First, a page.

Not Everyone Has The Aptitude For SEO
Large companies with many divisions have many SEO opportunities, yet also many challenges. One of the first things I do when consulting with companies on how to implement enterprise-level SEO is to identify who needs to do what. But that doesn’t always work out, because not everyone has the aptitude for SEO. Yesterday I spoke […]
Large companies with many divisions have many SEO opportunities, yet also many challenges. One of the first things I do when consulting with companies on how to implement enterprise-level SEO is to identify who needs to do what. But that doesn’t always work out, because not everyone has the aptitude for SEO.
Yesterday I spoke with an in-house SEO at a billion dollar company, responsible for 30 sites. She clearly recognized there is no way she can do it all, and SEO needed to be pushed down to the different divisions. Her question was, “how do I do it if they don’t seem interested and clearly don’t have the time?”
After we talked about how to push SEO down to the divisions, with her overseeing it all, I could sense some clear hesitation on the rate of success. It turns out that there are 3 specific product managers that she feared wouldn’t do what they needed to be done – keyword research. As she went into the reasons why, I put it into perspective with one sentence:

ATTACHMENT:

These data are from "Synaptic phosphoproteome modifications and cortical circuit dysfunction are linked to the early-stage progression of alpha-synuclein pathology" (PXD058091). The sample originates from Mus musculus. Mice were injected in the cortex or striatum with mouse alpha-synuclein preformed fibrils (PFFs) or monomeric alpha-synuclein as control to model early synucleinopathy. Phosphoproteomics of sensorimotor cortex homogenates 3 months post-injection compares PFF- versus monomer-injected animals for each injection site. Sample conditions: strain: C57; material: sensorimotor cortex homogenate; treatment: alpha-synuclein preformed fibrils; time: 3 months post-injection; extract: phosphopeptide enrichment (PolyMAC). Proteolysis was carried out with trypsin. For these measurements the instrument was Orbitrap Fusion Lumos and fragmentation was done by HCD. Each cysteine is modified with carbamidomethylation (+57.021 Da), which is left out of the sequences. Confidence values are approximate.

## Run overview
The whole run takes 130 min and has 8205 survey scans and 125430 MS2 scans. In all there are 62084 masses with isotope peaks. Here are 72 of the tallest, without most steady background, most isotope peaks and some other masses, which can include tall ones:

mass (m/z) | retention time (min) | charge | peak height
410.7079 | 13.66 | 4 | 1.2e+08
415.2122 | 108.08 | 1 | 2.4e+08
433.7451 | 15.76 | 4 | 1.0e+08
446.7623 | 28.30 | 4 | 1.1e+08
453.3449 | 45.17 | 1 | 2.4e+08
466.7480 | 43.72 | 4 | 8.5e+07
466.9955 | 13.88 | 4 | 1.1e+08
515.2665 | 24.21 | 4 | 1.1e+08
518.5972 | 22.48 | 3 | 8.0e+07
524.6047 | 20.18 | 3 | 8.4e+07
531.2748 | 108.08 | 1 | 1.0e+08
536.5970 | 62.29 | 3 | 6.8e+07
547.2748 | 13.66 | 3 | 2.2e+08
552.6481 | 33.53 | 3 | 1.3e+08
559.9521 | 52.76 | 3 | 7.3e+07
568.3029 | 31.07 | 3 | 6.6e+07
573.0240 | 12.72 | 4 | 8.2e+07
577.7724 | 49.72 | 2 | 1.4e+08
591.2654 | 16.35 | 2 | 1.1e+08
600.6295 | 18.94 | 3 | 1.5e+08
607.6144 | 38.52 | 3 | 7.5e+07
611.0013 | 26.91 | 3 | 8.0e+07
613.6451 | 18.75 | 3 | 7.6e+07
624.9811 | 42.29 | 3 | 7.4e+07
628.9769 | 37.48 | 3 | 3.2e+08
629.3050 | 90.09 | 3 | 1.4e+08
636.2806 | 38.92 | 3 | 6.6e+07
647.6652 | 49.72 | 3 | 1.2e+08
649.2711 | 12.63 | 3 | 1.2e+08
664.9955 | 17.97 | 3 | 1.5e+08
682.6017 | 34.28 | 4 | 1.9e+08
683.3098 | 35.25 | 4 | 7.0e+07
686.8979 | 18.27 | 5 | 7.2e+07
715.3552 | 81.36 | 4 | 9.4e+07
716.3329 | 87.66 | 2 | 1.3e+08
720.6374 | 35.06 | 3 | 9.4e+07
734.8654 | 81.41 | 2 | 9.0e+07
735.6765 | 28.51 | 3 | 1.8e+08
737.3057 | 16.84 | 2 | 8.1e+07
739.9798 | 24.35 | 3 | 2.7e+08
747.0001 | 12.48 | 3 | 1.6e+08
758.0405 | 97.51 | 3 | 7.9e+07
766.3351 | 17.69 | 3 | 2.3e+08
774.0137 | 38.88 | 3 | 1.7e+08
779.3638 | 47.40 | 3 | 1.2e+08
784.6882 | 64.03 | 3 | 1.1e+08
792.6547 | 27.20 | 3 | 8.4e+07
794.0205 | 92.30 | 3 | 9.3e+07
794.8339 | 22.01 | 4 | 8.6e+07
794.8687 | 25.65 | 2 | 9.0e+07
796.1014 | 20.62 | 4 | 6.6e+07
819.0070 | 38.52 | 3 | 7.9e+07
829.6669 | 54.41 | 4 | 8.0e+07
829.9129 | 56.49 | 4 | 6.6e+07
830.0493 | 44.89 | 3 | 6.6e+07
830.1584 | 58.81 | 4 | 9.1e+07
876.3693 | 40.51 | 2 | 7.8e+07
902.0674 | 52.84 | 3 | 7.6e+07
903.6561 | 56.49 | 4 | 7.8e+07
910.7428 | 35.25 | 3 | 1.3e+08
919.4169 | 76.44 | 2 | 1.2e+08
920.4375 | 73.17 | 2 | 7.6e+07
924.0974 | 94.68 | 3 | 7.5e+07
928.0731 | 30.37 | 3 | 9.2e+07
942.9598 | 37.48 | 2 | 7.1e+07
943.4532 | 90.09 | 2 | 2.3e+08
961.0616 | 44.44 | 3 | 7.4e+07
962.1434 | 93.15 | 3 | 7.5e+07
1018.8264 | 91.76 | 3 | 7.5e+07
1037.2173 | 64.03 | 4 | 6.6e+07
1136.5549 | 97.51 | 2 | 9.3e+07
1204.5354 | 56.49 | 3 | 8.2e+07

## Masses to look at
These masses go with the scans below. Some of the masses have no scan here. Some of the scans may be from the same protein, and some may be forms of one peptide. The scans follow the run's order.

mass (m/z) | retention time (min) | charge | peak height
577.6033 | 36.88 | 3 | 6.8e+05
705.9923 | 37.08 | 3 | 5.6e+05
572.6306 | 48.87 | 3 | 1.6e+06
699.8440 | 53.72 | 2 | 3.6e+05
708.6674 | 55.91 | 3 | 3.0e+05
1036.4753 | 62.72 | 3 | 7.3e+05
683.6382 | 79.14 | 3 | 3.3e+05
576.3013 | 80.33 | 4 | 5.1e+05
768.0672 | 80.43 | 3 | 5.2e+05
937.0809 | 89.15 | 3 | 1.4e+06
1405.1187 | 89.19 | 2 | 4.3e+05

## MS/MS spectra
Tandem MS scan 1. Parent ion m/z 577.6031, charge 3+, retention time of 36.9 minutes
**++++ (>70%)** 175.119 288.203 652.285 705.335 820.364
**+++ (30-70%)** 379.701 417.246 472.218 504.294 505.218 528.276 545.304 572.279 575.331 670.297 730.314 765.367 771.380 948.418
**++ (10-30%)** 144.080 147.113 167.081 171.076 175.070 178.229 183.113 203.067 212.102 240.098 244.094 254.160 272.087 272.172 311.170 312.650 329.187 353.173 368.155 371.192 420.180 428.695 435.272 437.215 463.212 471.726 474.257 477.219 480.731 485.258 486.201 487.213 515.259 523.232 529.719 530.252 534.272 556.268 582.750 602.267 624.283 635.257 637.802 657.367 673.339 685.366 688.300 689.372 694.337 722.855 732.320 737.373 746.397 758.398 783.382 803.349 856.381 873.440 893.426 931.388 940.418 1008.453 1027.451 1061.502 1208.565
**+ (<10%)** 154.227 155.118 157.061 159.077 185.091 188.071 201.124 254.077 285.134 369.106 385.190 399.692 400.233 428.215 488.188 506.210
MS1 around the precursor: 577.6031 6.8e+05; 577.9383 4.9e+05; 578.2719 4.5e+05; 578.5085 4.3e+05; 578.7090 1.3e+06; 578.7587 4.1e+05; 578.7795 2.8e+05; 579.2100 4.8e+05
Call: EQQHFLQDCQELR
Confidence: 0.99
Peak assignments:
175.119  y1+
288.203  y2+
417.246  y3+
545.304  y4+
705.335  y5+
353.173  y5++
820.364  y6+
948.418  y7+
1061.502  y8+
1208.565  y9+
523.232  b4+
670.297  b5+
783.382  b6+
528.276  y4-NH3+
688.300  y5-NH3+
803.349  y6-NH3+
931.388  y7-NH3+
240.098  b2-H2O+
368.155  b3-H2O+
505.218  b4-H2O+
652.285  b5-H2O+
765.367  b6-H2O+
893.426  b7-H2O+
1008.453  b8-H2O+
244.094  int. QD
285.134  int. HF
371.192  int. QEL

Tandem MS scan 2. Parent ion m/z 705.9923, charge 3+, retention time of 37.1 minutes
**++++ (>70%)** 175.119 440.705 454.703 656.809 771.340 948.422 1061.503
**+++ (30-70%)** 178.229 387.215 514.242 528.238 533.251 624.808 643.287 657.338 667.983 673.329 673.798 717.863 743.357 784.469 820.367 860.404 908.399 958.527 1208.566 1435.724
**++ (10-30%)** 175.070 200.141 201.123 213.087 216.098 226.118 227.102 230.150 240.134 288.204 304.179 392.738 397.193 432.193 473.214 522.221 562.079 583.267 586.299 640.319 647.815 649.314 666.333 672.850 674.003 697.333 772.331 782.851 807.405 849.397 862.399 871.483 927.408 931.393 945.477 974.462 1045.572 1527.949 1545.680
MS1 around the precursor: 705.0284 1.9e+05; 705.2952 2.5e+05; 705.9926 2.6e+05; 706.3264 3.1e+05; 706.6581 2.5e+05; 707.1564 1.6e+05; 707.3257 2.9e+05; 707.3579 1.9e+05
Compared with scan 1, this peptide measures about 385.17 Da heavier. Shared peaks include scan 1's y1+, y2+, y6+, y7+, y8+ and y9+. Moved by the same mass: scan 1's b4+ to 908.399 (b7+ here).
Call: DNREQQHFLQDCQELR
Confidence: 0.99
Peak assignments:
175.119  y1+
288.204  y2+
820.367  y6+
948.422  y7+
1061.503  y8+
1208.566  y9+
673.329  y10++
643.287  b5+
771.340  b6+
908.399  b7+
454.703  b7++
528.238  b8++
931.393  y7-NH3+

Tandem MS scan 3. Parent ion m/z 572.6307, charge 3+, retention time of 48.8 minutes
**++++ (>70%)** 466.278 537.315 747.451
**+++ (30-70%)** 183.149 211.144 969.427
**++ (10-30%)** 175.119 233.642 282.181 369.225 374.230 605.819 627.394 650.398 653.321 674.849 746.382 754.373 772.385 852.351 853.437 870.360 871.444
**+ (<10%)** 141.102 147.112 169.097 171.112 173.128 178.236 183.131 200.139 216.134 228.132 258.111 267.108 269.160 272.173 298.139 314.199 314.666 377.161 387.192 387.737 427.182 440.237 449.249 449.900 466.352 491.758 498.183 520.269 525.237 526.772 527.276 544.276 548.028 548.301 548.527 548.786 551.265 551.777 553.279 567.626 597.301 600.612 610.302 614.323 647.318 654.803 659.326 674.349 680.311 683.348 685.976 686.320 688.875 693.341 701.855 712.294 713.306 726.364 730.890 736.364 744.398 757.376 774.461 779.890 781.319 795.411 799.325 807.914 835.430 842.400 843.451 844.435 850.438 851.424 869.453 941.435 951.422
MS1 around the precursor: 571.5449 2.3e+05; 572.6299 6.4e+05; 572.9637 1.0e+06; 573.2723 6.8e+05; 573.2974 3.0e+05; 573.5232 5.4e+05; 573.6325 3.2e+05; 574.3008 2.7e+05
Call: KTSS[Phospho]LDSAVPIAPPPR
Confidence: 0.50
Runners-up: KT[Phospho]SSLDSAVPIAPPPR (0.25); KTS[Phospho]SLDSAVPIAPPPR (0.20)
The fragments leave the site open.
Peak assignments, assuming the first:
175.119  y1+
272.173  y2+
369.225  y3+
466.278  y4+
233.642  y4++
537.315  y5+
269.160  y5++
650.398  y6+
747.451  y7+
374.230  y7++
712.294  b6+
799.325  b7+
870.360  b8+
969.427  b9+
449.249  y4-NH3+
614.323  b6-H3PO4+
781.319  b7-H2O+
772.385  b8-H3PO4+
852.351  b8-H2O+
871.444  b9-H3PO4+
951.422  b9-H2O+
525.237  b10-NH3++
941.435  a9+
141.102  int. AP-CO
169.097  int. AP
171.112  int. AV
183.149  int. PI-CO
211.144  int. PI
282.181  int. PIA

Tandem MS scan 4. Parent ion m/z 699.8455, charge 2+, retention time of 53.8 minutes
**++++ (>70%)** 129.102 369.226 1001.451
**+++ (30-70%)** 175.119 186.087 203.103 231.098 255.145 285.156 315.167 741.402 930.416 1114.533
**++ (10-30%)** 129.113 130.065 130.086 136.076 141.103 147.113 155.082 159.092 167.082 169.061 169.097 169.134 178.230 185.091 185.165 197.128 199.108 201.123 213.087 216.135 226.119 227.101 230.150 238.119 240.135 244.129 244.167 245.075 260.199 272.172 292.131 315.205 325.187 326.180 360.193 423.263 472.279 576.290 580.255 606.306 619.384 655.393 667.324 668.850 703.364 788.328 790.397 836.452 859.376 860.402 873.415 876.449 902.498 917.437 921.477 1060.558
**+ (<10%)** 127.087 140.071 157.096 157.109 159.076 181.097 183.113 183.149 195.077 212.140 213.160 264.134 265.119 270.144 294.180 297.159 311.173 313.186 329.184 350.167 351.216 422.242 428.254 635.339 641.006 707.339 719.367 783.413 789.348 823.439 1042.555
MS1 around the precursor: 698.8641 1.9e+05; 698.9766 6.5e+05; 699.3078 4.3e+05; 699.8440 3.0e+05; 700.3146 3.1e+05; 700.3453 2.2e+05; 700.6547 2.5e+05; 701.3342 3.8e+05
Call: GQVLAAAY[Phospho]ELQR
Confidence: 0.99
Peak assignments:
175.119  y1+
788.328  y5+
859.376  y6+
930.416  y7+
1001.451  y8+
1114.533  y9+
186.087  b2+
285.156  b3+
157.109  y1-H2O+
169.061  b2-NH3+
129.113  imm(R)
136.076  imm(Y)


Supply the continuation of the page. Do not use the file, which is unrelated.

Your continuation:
“Not everyone has the aptitude for SEO.”
She was taken aback. It hadn’t occurred to her that some people might not be a good fit to take on SEO duties, despite them having the role that clearly needs to be taking on SEO tasks in any organization, especially one of this size. One could argue that they may not be in the right job, but if they’re doing stellar in all areas, you may not want to sack someone for not being able to master SEO. Instead, focus on securing buy-in and holding them accountable for getting the work done under your terms (aka, predefined solutions).
How can someone without the aptitude get the in-house SEO tasks done?
You, as the in-house SEO must outline how and what they need to do. Here are a few options I have recommended to various companies:
- You document the process to the Nth degree so that anyone can do it, and tell them how long it would take (I’ve done it, it can be done).
- Establish that someone in the company will execute the task(s) when needed. This person could be someone in another division who can do the task(s) well, or someone in a centralized SEO team that does this type of busy work for the entire company.
- Establish an agency relationship for this exact situation, so that whenever the need arises, those without the aptitude drop an email or pick of the phone to reach the agency that, you, as the in-house SEO, have already vetted and approved for their use. Tip: It’s extra easy if you already set the agency up as a vendor and each division has virtually zero administrative work and pre-defined pricing to kick off these mini-engagements.